The Parnassus Times

March 9, 2009

The List is Life: #77

77.

The Dame;

Christina Ricci.

Christina Ricci started out big, alongside recent Oscar winner Cher, hot young starlet of the moment Winona Ryder, and king of the underrated, Bob Hoskins, in the comedy-drama  Mermaids. Her natural cuteness lit up the screen, and so the starmaking role she took in the next years  Addams Family showed up her talent for diversity from the off. The class was so clear that in the sequel two years later her role was beefed up and she stole the show, before going on to her first major leading role in the similarly spooky  Casper some 2 years later. As the late teens hit, the type of projects she took on took a far more adult and fascinating swerve,  from the edgy  Opposite of Sex, to fascinating films and working with great filmmakers like in  The Ice Storm, Buffalo ’66, Fear and Loathing in Las Vegas and  Pecker, collaborations with the likes of Ang Lee, Terry Gilliam, John Waters and Woody Allen putting quite the sheen on the resume. She has also never been above mixing up her indie leanings with more mainstream fare, providing minor voice work in  Small Soldiers, starring alongside Johnny Depp in Tim Burton’s  Sleepy Hollow, the Wachowski brothers  Speed Racer, and appearances on the small screen in shows such as  Joey, Ally McBeal and  Grey’s Anatomy. However smaller, character driven movies have always been her forte, as the hugely different but always interesting likes of  Penelope, Monster and  Black Snake Moan have proven. Christina Ricci is constantly proving herself to be one of the most diverse and challenging young leading ladies around.

The Dude;

Humphrey Bogart.

After an early career on Broadway marked by an acclaimed turn in Robert E. Sherwood’s  The Petrified Forest, Bogart made his first impression on screen alongside Leslie Howard (who had to fight for Bogart to be cast) in the screen version of that same play. The role lead to him being typecast, playing gangsters in Warner Bros. B-pictures for the next few years, before in 1941, with the assistance of his good friend John Huston, his time to shine came. Firstly appearing in the Huston scripted  High Sierra, then following it up with a superstar making role playing Dashiell Hammett’s Sam Spade in Huston’s directorial debut, The Maltese Falcon. Two years later came  Casablanca, the Best Picture Oscar and immortality, before meeting Lauren Bacall in 1944 on Howard Hawks’ Hemingway adaptation of  To Have and Have Not. The two shared a sizzling chemistry on screen that carried over into real life and saw them married the next year, before teaming up with Hawks once again to tackle Chandler’s Marlowe in  The Big Sleep. Bogart continued bringing his laconic, world weary charm to films like  Dark Passage and  Key Largo, but it was his work in Huston’s  Treasure of the Sierra Madre that probably stands to this day as his finest work, crippled physically by the desert, and mentally by the lure of gold. Superstardom achieved, peer recognition followed in the early 50s, teaming with Huston again, alongside Katharine Hepburn he landed an Oscar as the drunken, grizzled boatman in  The African Queen. He continued on strong, The Caine Mutiny, Billy Wilder’s  Sabrina, and his final turn as a down on his luck sportswriter alongside Rod Steiger in  The Harder they Fall, before, aged 57, falling inevitable victim to his trusty sidekick through the years, the cigarette, he died of lung cancer, the effortless, easy cool diminished and defeated, he weighed just 80 pounds.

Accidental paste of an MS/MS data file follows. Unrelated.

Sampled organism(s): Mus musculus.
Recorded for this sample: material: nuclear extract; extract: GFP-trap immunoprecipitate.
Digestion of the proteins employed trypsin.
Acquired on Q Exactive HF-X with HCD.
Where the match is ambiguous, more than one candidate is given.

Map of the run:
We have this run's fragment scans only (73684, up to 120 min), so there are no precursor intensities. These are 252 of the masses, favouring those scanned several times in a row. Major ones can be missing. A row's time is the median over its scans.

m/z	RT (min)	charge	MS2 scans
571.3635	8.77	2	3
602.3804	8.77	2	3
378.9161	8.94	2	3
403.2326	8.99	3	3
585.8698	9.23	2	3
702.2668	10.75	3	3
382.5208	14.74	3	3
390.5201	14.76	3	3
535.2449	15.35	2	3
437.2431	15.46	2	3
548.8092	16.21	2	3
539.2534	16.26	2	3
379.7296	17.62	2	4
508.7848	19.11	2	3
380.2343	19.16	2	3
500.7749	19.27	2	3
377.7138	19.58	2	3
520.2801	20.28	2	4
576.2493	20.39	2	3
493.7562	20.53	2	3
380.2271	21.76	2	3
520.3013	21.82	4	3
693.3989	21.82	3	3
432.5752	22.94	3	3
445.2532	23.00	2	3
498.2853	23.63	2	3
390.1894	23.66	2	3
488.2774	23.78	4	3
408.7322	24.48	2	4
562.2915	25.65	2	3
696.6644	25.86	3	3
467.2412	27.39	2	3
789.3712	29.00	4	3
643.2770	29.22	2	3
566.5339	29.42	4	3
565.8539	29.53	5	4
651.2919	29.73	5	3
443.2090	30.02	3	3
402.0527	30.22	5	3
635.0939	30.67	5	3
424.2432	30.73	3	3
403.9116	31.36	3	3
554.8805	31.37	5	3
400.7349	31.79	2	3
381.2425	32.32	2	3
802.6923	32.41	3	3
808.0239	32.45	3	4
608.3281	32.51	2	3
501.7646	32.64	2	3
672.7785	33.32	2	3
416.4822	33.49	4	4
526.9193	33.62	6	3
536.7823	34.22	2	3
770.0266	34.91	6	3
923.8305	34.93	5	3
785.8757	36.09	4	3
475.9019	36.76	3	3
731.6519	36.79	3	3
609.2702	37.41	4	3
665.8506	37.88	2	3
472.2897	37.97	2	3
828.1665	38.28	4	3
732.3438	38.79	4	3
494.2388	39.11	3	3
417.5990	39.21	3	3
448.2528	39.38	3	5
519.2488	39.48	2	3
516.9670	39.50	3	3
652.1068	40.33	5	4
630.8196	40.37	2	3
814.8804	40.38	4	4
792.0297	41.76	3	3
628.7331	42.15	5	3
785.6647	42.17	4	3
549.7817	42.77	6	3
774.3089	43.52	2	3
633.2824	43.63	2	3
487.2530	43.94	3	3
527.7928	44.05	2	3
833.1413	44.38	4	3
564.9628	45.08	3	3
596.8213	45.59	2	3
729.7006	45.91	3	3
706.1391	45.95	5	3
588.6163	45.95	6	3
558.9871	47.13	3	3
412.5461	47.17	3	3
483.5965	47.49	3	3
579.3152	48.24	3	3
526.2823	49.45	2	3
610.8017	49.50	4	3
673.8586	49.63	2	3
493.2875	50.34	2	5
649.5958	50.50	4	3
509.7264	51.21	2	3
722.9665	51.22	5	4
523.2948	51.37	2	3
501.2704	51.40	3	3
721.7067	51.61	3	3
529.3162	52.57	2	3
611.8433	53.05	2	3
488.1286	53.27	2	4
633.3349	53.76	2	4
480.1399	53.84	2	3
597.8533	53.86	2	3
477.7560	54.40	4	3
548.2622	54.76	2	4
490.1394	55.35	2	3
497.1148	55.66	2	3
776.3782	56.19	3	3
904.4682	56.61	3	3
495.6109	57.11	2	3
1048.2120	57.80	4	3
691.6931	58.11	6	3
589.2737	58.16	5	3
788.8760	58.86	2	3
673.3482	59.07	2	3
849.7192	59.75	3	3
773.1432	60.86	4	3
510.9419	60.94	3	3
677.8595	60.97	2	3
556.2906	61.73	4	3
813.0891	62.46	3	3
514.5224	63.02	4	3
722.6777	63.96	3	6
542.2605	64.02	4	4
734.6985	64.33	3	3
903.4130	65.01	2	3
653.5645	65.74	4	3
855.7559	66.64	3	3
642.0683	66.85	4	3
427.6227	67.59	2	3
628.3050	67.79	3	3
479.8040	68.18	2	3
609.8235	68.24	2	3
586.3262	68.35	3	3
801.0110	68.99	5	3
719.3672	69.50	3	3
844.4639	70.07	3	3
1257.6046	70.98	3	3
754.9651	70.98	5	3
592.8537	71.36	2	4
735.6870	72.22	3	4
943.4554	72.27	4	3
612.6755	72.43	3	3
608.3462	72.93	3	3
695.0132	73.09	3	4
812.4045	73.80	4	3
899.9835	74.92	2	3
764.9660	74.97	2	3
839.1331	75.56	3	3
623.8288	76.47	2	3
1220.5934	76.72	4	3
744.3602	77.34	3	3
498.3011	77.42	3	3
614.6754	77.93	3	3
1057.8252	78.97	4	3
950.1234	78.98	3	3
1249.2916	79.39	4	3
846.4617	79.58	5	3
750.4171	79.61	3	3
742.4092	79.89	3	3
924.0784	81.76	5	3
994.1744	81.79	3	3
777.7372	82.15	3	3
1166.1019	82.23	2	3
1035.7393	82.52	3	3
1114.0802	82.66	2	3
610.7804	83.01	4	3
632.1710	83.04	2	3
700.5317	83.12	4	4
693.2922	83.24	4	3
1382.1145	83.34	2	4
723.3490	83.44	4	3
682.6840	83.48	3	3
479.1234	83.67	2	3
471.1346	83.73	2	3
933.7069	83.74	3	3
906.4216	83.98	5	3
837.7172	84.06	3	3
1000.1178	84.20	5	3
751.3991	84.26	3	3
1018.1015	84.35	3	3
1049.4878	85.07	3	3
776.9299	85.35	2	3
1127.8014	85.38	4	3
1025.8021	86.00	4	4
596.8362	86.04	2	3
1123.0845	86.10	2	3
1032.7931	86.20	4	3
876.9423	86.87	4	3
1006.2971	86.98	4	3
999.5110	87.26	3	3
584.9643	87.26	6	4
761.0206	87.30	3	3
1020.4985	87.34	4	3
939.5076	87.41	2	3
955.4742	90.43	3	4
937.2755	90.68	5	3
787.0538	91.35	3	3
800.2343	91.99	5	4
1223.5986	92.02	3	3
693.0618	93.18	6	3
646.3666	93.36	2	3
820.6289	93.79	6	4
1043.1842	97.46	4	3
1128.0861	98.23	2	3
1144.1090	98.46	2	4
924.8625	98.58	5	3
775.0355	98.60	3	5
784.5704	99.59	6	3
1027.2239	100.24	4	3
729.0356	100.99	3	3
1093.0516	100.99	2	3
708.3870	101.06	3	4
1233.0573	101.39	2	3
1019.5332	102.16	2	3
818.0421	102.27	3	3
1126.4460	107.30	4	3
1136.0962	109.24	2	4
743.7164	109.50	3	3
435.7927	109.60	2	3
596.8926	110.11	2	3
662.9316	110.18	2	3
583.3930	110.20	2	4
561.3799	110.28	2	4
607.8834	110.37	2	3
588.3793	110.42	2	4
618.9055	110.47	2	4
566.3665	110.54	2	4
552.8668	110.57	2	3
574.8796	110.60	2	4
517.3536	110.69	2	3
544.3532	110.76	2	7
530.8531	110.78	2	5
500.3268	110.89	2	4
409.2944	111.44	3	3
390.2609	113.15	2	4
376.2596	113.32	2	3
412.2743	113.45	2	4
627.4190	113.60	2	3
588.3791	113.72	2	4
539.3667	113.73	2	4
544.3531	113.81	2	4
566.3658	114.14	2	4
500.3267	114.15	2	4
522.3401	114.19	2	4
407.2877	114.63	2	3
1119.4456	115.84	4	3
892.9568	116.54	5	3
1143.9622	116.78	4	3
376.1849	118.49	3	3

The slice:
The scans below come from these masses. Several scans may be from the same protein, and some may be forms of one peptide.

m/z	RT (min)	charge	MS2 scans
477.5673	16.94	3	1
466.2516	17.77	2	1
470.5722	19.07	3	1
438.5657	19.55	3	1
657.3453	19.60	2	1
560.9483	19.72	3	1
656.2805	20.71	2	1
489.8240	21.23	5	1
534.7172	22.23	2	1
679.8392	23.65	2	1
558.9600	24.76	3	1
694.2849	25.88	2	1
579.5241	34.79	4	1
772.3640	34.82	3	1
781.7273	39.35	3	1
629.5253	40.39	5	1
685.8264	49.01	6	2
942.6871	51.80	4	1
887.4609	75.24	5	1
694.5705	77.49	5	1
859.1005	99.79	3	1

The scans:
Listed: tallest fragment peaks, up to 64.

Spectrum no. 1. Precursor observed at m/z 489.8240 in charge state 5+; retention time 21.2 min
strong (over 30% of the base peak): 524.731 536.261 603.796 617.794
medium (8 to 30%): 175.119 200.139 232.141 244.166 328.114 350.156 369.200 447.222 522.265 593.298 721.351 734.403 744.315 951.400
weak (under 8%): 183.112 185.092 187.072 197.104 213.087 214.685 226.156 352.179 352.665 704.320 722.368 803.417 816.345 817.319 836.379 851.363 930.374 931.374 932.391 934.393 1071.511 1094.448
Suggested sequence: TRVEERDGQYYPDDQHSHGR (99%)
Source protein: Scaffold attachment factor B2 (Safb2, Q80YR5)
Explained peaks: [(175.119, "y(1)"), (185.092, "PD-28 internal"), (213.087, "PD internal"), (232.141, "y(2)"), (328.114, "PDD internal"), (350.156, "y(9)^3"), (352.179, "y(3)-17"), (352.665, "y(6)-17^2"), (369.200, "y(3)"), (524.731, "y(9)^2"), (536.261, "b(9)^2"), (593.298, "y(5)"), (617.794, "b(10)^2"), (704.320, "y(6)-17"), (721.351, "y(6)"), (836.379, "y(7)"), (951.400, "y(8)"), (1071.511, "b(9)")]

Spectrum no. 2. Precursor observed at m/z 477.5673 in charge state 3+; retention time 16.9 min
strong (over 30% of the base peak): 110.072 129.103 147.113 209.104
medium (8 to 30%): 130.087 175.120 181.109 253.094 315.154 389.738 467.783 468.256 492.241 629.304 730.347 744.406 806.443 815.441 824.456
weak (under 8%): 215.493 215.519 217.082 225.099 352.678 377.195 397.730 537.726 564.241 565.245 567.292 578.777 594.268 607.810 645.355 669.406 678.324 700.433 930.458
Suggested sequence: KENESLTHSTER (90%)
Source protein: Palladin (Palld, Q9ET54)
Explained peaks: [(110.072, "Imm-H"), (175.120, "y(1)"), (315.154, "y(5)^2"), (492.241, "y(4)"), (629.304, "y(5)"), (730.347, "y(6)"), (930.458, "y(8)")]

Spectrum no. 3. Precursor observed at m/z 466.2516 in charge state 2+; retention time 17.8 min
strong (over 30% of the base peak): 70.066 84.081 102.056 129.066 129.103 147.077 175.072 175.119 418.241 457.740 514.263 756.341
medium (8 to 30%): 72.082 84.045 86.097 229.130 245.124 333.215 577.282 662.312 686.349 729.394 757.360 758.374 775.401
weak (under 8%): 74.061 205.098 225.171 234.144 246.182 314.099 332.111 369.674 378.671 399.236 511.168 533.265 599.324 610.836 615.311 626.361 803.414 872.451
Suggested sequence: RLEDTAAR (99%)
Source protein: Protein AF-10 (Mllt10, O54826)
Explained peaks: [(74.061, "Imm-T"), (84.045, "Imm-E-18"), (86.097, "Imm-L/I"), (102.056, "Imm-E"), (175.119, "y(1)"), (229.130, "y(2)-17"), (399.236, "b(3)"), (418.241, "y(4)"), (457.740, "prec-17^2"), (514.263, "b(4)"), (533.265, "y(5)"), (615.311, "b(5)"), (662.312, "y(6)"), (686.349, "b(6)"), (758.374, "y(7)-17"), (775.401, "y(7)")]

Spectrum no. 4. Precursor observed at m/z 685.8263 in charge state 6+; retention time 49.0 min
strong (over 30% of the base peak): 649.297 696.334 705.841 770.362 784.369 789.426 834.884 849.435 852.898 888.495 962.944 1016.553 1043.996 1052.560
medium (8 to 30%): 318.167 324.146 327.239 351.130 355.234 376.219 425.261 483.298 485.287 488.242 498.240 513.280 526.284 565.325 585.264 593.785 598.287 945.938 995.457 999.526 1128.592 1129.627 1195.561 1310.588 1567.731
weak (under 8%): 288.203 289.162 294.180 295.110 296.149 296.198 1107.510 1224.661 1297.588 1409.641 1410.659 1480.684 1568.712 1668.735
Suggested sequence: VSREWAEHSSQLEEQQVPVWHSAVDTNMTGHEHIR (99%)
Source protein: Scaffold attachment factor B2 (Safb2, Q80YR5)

The Director;

Samira Makhmalbaf.

Daughter of acclaimed Iranian auteur, Mohsen Makhmalbaf, Samira Makhmalbaf dropped out of school at the age of 15, citing incompetent teachers and started observing her father at work, before attending a film course at private school. There she produced a short drama and documentary, before in 1998, aged just 18, her feature film debut  Sib (The Apple) was entered into official competition at the Cannes Film Festival. She followed it up 2 years later with  Takhte Siah (Blackboards) another film dealing with the treatment of youth in Iran, in a very different way to her debut. Since then she has produced two more features, dealing with topical issues in Iran for women and children, as well as a short film alongside other international filmmakers like Ken Loach, Sean Penn and Alejandro Gonzalez Inarritu, in a feature about the effects of 9/11 on people around the world. Still aged just 28, she is fast proving herself to be one of the most interesting and socially aware filmmakers around.